Hunting is NOT "natural" and is nothing like what naturals predators do. Man is no predator in the wild they are bunch of wildlife serial killeing dingbats who enjoy killing innocent animals for sports and trophy and destroy the natural balance and creates more deer thus higher Deer Vehicel Accidents.


"- increase in intensely cultivated agricultural lands in the past century. Deer are attracted to crops like corn, soy beans, and the like as an easy food source." GB

Must have missed the food plot parts of my comments

"- the expansion of the suburbs. Deer are attracted to vegetable gardens, flowers, bushes, certain tree species, etc. found in suburban yards. Many places that are now suburbs were once rural deer habitat, but the deer do not leave. This is especially true in the heavily populated east coast.

- in many areas where deer population is considered high, there are private lands that are closed to hunting" GB

What happens is deer seek refuge from gunshots and terrorist in the forest and that is why you find deer where there are no hunting. Hunters created large deer herd then start killing them each season and deer do not want to stay around where there is danger.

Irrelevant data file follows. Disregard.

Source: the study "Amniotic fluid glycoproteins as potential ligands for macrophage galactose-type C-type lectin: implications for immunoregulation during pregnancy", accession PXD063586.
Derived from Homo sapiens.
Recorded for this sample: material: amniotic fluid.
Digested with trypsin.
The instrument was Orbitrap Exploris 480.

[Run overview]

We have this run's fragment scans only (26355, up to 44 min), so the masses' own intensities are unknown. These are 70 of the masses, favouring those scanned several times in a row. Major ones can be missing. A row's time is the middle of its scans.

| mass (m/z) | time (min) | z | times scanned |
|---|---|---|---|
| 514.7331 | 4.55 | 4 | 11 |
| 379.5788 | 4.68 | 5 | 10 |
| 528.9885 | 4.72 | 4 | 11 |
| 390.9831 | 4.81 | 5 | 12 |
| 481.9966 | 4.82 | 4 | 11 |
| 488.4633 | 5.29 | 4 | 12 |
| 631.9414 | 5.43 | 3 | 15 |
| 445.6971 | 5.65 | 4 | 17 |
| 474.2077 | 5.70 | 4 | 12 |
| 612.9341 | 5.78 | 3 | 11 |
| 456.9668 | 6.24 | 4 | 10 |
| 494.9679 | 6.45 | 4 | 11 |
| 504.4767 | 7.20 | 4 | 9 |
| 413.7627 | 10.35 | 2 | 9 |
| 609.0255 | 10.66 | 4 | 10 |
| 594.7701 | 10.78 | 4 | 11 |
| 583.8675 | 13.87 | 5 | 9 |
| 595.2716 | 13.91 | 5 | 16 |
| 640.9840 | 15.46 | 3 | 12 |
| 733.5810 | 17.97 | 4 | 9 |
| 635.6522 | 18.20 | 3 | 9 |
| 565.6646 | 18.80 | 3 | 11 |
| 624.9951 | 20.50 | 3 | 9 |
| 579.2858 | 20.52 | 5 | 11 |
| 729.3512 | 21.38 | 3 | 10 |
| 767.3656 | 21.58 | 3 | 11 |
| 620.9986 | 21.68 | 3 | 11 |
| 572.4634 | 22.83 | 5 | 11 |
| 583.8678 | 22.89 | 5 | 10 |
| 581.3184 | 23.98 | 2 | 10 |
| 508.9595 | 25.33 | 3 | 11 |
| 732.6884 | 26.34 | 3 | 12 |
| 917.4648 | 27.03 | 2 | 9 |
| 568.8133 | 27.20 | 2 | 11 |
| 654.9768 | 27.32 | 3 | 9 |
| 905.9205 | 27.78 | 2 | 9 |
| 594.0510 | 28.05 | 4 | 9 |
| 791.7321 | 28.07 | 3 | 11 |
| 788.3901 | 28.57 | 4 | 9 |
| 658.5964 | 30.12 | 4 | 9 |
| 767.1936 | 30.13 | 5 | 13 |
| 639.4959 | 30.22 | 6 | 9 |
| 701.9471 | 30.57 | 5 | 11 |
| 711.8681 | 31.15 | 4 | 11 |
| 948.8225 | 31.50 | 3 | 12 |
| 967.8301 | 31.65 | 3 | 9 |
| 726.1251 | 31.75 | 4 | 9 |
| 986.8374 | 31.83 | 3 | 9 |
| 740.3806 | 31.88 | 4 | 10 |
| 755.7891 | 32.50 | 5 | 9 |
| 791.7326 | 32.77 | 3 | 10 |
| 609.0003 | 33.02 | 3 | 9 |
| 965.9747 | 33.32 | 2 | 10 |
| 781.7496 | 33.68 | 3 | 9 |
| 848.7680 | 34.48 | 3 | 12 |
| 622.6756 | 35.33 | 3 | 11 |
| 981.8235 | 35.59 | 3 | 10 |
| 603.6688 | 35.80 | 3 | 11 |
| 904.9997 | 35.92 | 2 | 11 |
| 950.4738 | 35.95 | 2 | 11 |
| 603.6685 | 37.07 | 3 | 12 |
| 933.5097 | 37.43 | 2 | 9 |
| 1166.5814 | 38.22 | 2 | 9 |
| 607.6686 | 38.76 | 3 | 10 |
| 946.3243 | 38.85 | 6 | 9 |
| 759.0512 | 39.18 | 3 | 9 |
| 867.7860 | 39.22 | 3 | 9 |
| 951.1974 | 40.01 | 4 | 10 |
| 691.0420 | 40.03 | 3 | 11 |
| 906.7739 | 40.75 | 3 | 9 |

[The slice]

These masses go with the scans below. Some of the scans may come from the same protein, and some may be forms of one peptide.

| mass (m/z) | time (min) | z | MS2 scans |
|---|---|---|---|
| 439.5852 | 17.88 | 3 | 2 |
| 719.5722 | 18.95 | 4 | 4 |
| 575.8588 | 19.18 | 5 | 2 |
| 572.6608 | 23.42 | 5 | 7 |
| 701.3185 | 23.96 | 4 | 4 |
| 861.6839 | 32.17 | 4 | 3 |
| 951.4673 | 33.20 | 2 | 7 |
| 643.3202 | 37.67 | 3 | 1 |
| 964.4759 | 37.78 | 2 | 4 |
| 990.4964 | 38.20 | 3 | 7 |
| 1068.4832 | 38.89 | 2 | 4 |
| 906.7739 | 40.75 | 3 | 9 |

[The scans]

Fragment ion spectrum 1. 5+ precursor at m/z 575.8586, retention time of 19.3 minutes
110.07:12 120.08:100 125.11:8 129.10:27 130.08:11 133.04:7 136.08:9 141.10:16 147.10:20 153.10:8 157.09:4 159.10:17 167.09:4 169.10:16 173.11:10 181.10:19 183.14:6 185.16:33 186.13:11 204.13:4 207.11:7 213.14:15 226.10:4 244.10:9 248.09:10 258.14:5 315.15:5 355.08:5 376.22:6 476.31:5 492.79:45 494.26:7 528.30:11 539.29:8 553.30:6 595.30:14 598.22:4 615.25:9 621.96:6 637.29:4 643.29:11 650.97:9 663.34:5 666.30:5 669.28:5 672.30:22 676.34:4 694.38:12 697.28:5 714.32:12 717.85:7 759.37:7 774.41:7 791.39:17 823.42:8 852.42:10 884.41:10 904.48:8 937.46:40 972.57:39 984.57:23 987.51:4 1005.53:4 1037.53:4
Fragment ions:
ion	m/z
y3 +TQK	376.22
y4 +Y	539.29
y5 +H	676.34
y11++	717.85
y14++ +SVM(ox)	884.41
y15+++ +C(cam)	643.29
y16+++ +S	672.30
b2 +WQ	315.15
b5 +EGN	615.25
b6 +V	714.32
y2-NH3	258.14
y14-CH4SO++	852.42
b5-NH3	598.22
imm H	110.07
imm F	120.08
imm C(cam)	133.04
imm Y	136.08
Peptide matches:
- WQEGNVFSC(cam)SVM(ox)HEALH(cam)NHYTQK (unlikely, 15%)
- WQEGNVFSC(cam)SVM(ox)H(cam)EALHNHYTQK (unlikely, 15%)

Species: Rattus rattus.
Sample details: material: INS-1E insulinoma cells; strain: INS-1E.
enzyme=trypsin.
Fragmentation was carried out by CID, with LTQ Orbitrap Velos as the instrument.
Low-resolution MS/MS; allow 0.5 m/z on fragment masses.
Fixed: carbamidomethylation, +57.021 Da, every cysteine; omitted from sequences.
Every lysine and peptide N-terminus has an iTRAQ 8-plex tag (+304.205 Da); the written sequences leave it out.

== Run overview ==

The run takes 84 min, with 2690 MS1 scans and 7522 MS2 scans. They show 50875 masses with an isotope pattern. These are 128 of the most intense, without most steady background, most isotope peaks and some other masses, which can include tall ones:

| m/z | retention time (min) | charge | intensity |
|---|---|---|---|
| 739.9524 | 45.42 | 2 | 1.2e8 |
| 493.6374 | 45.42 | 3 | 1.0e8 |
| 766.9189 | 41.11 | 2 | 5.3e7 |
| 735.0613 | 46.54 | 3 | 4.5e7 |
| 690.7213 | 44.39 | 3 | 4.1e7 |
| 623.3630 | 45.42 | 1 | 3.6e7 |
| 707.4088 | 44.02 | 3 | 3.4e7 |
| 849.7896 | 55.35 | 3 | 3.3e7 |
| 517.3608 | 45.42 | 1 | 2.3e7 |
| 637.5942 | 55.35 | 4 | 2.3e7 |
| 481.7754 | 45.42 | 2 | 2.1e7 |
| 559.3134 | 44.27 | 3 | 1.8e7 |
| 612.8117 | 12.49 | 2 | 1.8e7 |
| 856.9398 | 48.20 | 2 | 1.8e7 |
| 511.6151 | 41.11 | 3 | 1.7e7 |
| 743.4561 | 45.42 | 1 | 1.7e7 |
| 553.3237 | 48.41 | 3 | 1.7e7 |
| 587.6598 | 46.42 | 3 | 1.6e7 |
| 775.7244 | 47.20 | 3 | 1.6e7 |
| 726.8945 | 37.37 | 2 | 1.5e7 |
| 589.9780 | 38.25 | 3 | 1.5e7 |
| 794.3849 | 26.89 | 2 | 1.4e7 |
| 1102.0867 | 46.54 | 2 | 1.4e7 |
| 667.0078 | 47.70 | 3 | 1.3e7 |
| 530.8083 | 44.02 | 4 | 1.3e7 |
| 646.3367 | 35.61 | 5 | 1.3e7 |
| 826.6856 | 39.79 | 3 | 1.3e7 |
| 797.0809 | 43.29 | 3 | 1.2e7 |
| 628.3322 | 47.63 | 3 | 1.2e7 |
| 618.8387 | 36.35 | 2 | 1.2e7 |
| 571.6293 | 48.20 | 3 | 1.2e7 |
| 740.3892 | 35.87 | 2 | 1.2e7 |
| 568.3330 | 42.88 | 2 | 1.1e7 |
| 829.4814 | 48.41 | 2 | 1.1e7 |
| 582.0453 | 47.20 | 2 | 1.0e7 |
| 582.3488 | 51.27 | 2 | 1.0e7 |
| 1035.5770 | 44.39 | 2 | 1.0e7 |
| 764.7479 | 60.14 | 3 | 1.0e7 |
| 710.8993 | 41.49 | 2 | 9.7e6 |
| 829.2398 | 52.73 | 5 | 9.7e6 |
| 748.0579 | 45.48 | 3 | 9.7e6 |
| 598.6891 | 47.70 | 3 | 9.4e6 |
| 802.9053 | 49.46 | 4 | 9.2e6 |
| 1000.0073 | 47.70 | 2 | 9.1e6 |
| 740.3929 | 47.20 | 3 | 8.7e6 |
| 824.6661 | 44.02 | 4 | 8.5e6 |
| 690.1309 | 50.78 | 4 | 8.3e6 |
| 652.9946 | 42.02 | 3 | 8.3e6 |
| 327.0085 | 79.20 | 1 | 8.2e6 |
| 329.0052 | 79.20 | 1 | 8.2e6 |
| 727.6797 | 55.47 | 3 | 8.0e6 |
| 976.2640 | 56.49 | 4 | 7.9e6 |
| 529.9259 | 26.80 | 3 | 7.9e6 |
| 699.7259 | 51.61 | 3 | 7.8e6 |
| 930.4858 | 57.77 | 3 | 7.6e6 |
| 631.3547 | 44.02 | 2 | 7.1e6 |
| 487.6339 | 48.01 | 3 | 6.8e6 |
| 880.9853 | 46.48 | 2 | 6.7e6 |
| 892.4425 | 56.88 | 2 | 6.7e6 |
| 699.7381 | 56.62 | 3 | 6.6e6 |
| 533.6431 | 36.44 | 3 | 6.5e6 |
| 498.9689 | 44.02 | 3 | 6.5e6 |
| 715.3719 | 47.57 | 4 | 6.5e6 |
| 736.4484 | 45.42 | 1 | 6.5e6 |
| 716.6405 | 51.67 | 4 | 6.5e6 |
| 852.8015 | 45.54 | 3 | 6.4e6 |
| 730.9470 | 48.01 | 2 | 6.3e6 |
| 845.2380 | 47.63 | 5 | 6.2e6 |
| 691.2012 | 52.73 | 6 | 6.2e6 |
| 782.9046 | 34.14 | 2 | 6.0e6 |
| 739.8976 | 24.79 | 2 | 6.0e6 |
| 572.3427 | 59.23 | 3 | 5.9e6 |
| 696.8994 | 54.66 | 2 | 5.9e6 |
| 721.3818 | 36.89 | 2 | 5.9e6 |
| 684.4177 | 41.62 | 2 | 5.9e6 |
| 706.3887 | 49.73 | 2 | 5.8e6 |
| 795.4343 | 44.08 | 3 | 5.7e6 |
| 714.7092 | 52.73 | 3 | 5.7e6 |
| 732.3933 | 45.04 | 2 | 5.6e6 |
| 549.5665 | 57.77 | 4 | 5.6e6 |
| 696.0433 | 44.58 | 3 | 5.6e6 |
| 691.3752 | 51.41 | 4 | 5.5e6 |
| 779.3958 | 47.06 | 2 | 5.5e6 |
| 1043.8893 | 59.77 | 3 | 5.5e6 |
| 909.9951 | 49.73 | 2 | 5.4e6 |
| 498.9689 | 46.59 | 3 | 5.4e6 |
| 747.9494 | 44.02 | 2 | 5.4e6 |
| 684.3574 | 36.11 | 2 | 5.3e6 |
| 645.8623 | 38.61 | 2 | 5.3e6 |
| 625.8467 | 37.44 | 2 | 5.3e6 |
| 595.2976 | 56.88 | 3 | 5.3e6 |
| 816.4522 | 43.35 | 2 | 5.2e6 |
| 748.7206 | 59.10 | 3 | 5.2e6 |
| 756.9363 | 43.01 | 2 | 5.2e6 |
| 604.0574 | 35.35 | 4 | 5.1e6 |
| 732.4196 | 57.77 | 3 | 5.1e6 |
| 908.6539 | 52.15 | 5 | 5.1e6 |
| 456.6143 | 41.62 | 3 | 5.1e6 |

"- poorly thought-out deer hunting regulations/management that does not encourage the culling of enough females from the population. Many state wildlife agencies are now starting to realize that this is a factor and are adjusting their management strategies accordingly. " GB

again you did not read my comment clearly because it even talks about doe hunting to create more male fawn birth and its been "poorly thought-out" for very long time because they are not about long term deer herd reduction is that so hard for you to understand? What part of my comments did you miss?

"- a declining number of hunters because of today's highly urbanized/suburbanized society" GB

More reason the time has come for using IC wildlife contraception.